Son Heung-Min 20 Striker HSV
"TSCHA BUM!!" It requires volume and preferably a Low Saxon twang, but even if German isn’t your mother tongue you’ll still understand the relevance of someone hollering ‘Sha-Boom!’ loudly when a ball is thwacked with extreme force.
This vocal ejaculation was a readily recognizable sound at German football stadia in the 1980’s as legendary South Korean striker Cha Bum-Kun worried nets for Eintracht Frankfurt and Bayer Leverkusen. Singled out as one of the finest players to grace the top flight of German football during the decade by Kicker magazine, Kun was also a hero in his homeland, notching an impressive 55 goals in 121 international appearances between 1972 and 1986.
Since Kun’s heyday, a number of Asian footballers have made an impression on European football and Germany in particular. But none have enjoyed such resounding success, or left as permanent a mark on the Bundesliga as the explosive forward. That could be about to change in the coming years though, as Korea’s latest footballing icon begins to make his presence felt.
Son Heung-Min didn’t hesitate when offered an apprenticeship with Hamburger SV at the age of 16 in 2008. Choosing to put studies on hold in exchange for a chance to make his name as a professional footballer, he was able to force his way into the HSV second team during the 2009-10 season.
Playing primarily as a winger, Son was proving to be highly effective in the German regional leagues. His speed and ruthlessness were singled out as good reasons to allow the teenager to train with Die Rothosen’s first team squad in 2010.
Making his debut in the 2010/11 season, Son exposed flashes of his ability in a limited number of appearances, scoring three times. His first goal, scored in a 3-2 defeat at FC Köln on October 30, was especially significant as it meant that he was the youngest ever Bundesliga scorer for HSV, breaking the previous 39-year record held by Manfred Kaltz.
By this stage Son was really beginning to gain a reputation amongst regular Bundesliga watchers. His hard work, coupled with quick feet and true natural ability meant he was popular with the fraternity at the Volksparkstadion and further starts were inevitable.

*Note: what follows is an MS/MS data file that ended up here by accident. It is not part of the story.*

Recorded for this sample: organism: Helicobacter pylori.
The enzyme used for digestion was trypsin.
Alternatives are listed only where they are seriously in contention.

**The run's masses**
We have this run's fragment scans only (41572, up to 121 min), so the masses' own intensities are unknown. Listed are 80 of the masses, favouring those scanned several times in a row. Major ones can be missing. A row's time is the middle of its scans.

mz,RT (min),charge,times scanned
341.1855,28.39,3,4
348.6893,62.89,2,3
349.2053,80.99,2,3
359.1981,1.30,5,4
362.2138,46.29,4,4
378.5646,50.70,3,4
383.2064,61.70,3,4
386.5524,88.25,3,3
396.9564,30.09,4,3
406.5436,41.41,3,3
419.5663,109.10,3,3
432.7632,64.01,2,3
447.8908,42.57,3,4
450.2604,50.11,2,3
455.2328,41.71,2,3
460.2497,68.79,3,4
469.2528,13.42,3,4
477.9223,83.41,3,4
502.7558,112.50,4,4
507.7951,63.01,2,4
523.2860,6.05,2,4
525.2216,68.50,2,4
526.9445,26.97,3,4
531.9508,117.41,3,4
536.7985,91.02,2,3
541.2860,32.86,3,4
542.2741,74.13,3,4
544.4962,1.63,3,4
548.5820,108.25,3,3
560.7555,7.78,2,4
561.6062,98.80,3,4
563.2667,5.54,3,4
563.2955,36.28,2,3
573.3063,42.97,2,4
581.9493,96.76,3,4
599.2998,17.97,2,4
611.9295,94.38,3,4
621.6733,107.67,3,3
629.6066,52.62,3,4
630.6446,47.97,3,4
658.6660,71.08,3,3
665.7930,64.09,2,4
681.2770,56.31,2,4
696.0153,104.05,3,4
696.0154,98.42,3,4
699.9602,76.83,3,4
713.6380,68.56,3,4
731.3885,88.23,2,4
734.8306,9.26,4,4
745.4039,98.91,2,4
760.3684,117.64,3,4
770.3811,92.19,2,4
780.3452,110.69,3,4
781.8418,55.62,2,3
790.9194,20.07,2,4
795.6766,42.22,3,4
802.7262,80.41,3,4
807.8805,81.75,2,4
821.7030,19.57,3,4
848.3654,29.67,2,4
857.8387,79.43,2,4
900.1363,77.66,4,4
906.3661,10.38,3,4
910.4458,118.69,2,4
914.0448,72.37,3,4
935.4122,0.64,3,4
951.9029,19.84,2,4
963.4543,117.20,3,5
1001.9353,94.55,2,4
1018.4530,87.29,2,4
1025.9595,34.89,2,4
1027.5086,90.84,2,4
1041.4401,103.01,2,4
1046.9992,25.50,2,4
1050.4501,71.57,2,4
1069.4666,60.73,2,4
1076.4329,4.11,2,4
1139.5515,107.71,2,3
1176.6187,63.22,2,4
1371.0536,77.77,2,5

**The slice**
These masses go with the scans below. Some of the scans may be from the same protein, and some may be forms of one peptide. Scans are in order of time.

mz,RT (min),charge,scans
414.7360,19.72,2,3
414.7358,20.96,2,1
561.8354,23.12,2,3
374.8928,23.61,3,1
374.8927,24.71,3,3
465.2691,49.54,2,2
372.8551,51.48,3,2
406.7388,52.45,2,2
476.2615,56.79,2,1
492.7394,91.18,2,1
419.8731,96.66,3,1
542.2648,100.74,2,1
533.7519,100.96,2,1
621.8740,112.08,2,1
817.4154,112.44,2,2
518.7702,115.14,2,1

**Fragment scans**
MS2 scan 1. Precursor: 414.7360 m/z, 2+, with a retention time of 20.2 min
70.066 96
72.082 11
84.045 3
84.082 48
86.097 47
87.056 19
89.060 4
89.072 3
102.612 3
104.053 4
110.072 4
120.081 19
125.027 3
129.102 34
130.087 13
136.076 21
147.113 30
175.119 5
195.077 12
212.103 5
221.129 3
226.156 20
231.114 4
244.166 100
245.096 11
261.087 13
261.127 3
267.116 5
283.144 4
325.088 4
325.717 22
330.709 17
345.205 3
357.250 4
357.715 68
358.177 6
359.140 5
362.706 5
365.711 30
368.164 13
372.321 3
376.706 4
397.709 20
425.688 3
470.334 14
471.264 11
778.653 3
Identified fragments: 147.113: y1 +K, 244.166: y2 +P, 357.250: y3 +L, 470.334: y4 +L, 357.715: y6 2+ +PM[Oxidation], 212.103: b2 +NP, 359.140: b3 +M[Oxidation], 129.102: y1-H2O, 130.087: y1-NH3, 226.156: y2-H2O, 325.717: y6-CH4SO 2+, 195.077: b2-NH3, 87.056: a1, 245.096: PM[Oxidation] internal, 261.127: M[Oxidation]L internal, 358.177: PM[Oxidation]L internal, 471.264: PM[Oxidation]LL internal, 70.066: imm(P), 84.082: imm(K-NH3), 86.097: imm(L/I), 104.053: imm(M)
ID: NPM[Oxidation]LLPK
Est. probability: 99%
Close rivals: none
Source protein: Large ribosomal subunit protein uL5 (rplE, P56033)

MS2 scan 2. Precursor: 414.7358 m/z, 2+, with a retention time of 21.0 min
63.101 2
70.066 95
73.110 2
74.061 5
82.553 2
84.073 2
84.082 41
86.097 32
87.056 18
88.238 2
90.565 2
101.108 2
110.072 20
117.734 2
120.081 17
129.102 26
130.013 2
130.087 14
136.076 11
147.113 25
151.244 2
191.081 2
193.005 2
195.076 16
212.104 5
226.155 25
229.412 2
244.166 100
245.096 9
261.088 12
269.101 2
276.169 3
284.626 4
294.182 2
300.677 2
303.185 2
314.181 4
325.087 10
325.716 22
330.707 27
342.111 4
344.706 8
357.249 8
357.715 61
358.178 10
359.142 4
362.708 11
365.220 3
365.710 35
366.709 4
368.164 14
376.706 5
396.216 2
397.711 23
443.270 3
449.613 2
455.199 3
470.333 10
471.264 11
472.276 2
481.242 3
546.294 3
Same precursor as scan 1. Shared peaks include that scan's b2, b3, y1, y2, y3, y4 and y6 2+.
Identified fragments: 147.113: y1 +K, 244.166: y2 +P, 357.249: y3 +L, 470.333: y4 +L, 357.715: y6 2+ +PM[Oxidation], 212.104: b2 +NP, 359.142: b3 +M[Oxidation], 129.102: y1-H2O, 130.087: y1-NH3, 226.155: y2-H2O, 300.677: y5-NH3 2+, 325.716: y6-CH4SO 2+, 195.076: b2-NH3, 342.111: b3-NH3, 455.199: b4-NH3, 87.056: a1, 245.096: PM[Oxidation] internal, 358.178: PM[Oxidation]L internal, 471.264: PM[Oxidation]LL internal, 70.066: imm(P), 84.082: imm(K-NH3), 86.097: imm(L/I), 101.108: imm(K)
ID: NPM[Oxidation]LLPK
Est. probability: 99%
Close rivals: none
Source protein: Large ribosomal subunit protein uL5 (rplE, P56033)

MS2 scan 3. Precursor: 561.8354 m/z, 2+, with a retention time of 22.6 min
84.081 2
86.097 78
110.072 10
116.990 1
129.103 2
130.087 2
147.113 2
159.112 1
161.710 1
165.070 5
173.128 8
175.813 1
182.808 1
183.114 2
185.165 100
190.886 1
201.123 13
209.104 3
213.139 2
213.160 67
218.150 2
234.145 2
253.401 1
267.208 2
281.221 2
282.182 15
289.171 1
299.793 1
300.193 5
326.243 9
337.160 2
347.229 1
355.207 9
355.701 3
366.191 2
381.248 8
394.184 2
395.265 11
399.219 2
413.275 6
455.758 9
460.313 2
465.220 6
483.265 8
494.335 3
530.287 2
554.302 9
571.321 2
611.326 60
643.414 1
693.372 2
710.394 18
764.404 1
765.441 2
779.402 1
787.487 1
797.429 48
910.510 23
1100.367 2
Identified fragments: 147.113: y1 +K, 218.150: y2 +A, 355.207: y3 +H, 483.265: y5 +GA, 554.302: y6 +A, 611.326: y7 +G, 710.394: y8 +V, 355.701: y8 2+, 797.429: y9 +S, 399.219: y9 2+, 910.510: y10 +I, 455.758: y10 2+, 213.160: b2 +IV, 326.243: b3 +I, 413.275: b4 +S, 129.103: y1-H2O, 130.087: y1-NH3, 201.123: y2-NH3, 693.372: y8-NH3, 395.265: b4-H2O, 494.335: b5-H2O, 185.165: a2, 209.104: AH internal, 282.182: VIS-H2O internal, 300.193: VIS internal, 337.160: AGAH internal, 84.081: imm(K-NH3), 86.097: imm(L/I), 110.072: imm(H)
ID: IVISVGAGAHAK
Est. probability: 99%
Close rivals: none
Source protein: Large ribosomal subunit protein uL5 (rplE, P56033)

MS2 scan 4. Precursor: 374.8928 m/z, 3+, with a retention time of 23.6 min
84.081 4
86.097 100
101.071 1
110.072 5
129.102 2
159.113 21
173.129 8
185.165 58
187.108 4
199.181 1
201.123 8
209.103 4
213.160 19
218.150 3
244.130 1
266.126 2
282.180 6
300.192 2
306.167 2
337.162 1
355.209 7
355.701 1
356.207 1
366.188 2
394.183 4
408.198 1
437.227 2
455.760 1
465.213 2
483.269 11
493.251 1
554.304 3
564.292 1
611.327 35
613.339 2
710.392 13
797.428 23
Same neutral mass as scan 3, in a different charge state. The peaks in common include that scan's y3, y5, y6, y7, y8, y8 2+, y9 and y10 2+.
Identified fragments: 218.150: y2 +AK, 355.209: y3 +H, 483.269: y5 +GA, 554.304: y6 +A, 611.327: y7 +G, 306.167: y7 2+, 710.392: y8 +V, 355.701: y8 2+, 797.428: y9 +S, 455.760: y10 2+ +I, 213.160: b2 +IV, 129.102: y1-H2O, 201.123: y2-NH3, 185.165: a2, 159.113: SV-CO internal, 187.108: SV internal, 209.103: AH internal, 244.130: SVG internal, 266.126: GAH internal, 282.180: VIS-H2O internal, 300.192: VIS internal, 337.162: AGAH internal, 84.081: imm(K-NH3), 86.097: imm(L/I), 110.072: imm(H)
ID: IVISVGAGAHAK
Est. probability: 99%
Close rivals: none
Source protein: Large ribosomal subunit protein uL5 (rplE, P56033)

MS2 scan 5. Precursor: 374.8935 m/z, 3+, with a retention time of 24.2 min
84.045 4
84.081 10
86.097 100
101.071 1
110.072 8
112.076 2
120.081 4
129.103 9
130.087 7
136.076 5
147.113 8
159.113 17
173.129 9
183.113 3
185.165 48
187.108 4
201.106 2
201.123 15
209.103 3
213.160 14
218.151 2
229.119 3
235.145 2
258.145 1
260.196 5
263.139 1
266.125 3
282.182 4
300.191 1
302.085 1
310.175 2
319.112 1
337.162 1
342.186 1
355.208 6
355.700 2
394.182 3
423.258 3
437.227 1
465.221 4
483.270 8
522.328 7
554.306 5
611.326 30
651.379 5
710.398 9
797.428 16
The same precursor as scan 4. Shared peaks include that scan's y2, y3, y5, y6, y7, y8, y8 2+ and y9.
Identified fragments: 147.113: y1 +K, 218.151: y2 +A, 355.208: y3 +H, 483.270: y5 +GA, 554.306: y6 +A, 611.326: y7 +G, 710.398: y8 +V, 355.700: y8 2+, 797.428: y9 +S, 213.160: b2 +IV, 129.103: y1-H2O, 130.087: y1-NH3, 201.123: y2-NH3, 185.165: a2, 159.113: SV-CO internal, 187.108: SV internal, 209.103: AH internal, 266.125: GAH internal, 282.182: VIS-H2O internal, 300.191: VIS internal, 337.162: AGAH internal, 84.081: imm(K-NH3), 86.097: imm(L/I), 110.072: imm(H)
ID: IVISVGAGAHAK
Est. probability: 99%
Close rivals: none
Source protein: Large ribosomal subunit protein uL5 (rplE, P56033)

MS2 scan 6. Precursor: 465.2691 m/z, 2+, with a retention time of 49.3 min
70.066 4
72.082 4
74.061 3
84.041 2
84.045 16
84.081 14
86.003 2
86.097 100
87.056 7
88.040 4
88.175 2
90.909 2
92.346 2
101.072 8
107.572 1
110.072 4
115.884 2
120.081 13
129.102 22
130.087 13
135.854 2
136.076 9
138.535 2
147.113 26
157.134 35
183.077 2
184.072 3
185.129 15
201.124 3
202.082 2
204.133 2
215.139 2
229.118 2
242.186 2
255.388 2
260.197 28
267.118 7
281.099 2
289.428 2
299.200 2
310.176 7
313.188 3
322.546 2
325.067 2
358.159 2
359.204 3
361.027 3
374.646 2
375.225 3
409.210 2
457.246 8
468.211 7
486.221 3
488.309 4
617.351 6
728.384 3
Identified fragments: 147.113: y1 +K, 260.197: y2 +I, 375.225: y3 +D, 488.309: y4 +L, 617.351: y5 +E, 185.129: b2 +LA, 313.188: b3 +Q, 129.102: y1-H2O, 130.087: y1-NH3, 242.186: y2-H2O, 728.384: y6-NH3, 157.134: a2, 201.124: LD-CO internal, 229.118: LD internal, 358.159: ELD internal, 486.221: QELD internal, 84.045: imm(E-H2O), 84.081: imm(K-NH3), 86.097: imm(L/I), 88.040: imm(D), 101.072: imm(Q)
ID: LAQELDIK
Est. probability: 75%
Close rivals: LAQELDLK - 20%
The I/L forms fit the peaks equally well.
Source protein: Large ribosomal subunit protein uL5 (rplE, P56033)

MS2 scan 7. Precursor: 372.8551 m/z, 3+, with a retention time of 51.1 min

And that’s exactly how things panned out. Son picked up a couple of injuries during 2011/12, but his recovery time was short, and by the end of the season he had made eleven Bundesliga starts and emerged as a substitute in a further sixteen matches, scoring five times.
Son’s emergence as a player that can create as well as finish has allowed HSV to be a little more creative in the transfer market and they have spent heavily this year in an attempt to get things firing again. A relatively high turnover of players at Hamburg is nothing new, the club have consistently chopped and changed since their late seventies and early eighties heyday. The main arrival this year has been returning hero Rafael Van Der Vaart, with the former Tottenham midfielder tasked with bringing the best out a fledgling frontline which features prolific Latvian forward Artoms Rudņevs and Son Heung-Min.
While coach Thorsten Fink still has some work to do in terms of upping the scoring ratio for his side, both young strikers have looked good so far this term, Son especially so. Now one of the first names on the HSV team sheet, 2012/13 is proving to be a real breakthrough season for him and with a regular international place seemingly assured, we could very well be looking at the finest player to ever emerge from South Korea.
That’s a fairly profound statement, but catch sight of Son and you’ll see where we are coming from. Pace, slalom like dribbling ability, that stereotypical work rate and a wickedly accurate shot that is finding its mark with increasing regularity are all traits of a player on the way up. Just twenty years old, for Son Heung-Min the future is looking very bright indeed.
"Meets the 'works his nuts off' stereotype fully, but then goes and looks absolutely class with it. Going to be huge" - Jeff Livingstone (IBWM)
C+ Keep doing what you are doing